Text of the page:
Who are the PGA Tour’s secret wizards of making cuts?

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Watching the Masters this past weekend, most of my thoughts revolved around the eventual champ, but my brain took an occasional detour from the Tiger Superhighway, and on one of these detours I thought about Tony Finau. I knew he wouldn’t win the green jacket, partly because he hasn’t spent very long in the prime of his career yet, and partly because he’s not great at winning. But it occurred to me, not for the first time, that he is seemingly always in contention, or a least near the top ten (especially in 2018), and that he must be one of the most valuable fantasy golfers in the world. Then I thought: Does this guy ever miss a cut?

As it turns out, yes, but it’s very rare. Starting with the 2017-18 season, he has missed the cut four times in 38 events. A handful of those events didn’t actually have cuts, so once we remove the WGCs, the relevant FedExCup playoff events, and a few other randoms, his real made-cut number is 25-for-29.

That’s obviously very good, but it set me to wondering: Who’s the best? As far as I can tell, there’s no unified leader board online that tracks this specific stat for PGA Tour events (the Tour keeps its own consecutive cuts made records, which is helpful but not comprehensive, and other leaderboards seem to be similarly restricted.)

Which raised another question: Over, say, the last two seasons, starting in the fall of 2017—a somewhat arbitrary cut-off, but a reasonable starting point—how many players have simply never missed a cut?

As you might guess, making every single cut while playing full-time over a period that long is an almost impossible feat, and the answer for these specific parameters seems to be “none.” Here’s how the current top 10 in the world stacked up over that time period:

6 missed cuts: Xander Schauffele
4 missed cuts: Rory McIlroy
3 missed cuts: Justin Rose, Bryson DeChambeau, Rickie Fowler, Francesco Molinari
2 missed cuts: Tiger Woods, Brooks Koepka
1 missed cut: Dustin Johnson, Justin Thomas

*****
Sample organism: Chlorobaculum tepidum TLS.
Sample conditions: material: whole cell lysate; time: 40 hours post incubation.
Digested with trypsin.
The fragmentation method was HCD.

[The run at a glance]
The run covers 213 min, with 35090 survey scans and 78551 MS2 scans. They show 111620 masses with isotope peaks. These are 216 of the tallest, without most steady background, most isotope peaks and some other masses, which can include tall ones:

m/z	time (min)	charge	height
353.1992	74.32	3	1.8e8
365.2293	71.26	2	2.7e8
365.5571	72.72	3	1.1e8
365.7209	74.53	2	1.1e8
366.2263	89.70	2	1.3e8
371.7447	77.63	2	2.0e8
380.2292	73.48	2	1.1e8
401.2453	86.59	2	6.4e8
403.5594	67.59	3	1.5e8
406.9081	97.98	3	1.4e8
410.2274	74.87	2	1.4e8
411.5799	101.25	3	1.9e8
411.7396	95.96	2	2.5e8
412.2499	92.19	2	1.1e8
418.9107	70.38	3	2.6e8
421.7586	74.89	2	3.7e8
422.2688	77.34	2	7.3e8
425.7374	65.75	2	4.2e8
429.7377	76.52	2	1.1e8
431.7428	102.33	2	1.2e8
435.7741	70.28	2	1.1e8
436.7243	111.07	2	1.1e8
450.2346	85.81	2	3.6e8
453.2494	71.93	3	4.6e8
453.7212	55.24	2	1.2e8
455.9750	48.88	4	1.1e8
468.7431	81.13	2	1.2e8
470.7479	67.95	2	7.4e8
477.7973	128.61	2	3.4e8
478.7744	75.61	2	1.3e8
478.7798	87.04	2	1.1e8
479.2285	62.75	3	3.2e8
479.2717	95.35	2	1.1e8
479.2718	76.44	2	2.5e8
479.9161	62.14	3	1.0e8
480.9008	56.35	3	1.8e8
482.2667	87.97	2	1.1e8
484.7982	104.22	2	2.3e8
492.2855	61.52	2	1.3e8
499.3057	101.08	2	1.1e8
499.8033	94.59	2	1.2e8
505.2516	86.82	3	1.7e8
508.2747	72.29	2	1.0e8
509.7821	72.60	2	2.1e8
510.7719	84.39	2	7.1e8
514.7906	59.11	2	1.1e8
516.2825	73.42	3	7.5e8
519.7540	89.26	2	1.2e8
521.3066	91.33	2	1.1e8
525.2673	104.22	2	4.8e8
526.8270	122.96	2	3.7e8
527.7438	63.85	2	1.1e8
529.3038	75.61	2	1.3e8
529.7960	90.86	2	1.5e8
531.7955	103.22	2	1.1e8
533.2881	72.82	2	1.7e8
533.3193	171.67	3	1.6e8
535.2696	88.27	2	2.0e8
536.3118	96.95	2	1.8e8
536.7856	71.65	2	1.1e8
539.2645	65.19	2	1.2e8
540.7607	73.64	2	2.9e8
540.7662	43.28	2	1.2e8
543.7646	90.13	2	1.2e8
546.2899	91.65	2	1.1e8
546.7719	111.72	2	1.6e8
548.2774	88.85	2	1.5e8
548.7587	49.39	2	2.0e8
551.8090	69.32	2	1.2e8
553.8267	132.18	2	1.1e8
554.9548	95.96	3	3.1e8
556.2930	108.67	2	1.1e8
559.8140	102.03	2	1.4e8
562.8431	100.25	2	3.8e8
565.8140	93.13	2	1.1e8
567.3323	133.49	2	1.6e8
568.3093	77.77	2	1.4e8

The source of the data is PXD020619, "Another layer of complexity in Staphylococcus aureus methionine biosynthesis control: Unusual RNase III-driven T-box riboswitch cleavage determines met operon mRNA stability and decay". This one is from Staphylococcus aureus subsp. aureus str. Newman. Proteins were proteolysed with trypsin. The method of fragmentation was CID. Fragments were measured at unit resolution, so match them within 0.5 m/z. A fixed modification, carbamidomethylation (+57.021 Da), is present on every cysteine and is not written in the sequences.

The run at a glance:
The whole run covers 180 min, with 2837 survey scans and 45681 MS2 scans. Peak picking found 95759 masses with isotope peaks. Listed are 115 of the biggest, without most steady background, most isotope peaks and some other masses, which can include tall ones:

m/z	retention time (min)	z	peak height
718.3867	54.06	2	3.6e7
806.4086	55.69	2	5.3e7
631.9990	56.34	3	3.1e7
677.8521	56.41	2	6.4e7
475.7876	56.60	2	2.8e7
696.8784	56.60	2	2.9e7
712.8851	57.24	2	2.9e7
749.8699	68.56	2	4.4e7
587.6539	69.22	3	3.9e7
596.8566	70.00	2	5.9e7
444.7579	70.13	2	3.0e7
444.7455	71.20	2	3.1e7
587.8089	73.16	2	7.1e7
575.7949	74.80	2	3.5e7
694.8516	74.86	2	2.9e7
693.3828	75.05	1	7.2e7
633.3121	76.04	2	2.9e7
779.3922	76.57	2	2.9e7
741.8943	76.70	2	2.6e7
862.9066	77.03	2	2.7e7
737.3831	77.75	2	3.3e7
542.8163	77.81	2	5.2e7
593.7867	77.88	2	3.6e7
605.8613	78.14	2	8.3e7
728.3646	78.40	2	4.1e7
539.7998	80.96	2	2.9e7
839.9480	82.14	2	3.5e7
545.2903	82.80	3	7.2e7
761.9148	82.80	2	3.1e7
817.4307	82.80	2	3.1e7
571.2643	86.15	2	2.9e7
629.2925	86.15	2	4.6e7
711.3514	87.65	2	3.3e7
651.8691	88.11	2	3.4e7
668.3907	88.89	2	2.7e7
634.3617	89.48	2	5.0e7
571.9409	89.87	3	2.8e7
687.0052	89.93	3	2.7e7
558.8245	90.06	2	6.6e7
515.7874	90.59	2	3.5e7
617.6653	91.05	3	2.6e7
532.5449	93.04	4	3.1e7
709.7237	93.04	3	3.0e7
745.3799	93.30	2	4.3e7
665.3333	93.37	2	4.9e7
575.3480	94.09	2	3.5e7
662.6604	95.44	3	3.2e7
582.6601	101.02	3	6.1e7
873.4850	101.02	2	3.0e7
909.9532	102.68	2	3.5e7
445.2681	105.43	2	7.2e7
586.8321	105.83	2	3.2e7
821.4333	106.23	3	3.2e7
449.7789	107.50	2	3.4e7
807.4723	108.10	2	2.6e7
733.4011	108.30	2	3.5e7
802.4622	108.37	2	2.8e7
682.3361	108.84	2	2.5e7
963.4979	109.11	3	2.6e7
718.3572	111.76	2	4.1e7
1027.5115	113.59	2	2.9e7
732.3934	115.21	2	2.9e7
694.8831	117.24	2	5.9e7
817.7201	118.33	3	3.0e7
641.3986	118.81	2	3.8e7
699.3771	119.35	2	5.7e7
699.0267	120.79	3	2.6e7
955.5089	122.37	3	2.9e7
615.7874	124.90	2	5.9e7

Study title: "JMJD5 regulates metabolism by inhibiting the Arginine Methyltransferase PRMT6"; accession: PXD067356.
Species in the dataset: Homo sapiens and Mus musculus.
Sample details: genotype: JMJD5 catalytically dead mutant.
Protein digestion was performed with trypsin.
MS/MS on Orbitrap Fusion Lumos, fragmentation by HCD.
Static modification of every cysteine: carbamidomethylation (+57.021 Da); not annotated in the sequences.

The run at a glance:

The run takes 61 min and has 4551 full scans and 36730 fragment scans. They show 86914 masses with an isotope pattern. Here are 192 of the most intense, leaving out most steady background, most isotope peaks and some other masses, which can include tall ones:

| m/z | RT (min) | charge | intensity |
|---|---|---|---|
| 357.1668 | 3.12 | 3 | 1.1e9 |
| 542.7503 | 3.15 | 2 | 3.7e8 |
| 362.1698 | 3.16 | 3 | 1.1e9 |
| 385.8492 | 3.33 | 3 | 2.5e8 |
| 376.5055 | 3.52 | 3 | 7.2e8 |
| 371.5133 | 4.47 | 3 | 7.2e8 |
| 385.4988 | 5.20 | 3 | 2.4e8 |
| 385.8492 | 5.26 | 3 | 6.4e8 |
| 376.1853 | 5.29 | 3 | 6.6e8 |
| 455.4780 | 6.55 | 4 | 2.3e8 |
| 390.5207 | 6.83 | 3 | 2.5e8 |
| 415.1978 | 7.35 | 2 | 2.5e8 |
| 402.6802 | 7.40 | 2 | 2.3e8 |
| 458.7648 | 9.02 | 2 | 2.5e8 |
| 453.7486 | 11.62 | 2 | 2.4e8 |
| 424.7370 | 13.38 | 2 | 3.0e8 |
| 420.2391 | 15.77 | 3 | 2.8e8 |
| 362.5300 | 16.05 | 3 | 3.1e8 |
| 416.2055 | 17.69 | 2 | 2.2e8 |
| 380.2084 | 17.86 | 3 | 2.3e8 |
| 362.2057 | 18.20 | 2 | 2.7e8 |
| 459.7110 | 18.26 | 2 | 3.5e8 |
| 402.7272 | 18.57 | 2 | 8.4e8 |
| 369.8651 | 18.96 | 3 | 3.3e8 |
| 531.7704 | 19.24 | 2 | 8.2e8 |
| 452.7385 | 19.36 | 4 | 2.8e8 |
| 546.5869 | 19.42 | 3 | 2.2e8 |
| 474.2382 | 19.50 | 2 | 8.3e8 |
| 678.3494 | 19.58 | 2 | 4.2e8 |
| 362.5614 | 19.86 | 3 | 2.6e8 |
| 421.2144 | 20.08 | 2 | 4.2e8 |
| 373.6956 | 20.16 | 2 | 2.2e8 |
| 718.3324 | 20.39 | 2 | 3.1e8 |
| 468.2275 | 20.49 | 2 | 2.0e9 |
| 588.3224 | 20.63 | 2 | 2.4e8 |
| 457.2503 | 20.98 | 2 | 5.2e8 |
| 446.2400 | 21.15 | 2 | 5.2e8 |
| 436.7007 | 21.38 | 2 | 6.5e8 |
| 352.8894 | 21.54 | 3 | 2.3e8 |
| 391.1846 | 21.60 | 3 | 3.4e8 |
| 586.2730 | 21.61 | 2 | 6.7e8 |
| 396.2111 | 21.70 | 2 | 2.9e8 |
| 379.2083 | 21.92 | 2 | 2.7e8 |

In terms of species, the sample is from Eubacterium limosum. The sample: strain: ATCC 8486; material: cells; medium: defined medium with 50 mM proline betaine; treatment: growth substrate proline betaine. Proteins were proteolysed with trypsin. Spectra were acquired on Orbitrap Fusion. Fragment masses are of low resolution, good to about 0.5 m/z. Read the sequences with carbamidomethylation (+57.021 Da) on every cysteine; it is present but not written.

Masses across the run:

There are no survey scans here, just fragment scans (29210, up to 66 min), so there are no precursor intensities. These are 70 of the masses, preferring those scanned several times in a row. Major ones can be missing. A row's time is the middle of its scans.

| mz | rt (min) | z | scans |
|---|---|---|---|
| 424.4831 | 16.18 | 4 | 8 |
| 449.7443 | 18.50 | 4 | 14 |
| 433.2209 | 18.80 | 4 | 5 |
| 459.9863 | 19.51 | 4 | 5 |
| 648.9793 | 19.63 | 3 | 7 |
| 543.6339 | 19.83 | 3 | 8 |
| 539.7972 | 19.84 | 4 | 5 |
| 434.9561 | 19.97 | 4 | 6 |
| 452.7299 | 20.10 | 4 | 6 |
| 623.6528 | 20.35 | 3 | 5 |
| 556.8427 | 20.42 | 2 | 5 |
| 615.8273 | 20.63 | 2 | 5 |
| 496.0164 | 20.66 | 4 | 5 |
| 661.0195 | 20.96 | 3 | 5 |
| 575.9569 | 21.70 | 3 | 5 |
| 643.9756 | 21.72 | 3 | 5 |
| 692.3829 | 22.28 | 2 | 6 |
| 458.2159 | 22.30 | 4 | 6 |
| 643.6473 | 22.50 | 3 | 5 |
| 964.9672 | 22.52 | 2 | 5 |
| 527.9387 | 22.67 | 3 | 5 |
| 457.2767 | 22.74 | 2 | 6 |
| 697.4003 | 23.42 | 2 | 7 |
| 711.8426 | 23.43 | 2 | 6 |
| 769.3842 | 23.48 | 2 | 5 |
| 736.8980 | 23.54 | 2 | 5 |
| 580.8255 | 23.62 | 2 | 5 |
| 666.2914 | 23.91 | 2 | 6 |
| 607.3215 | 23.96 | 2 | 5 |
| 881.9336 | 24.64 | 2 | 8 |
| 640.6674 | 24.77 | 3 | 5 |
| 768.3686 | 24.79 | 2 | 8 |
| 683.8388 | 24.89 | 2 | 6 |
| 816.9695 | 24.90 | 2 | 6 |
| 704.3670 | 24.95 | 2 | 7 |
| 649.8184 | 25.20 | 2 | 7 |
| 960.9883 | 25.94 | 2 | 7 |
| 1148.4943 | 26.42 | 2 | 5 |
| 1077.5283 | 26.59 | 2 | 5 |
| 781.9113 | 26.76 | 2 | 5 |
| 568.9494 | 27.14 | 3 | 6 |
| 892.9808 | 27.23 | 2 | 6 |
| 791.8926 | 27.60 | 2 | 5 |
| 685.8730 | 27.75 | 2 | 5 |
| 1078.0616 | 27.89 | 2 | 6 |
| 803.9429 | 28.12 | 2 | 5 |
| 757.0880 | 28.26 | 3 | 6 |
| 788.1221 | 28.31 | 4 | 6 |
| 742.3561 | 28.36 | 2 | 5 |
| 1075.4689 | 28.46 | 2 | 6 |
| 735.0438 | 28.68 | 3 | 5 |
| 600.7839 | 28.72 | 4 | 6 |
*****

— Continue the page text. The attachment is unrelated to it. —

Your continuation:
Oddly enough, DJ and JT missed the exact same cut: The Open Championship at Carnoustie. Thomas was actually near the lead at two under after Thursday, but a second-round 77 doomed him, and that round is the only thing standing between him and two-year cut perfection. The 2018 Players Championship was the other prominent giant-killer, taking down Fowler, Molinari, and even Rory a year before he won.

So is the answer that simple? Are Dustin Johnson and Justin Thomas the kings?
Not quite. Making cuts clearly helps a player’s world ranking, but it’s not the be-all and end-all. I wondered: Are there diamonds in the rough as you head down the world rankings? Guys who don’t win enough or make enough top fives to be considered elite, but who have a special talent for never finding themselves in the bottom half of a field?

Even without delving too deeply into the numbers, the answer was an obvious yes. There are players like Ben An who aren’t ranked quite as high (he’s 55th), but who seem to have a preternatural talent for making cuts. An has made 19 straight weekends on the PGA Tour, dating back to last year’s St. Jude Classic, and since January 1, 2018, he’s only missed three cuts total. Because An is a high-volume player (36 events in that span), that total of three missed cuts is better, technically, than the same number put up by Rose (30) or Molinari (30) or Fowler (31), all of whom have played fewer tournaments.

To take a true statistical measure of players like An, I needed to account for the sheer number of events played while eliminating those events without cuts. The question before me was obvious—who has the highest made cut percentage in a given period of time?—but the answer was not. In fact, I had buried myself in a dark hole of numbers, and did not have the resources to dig myself out.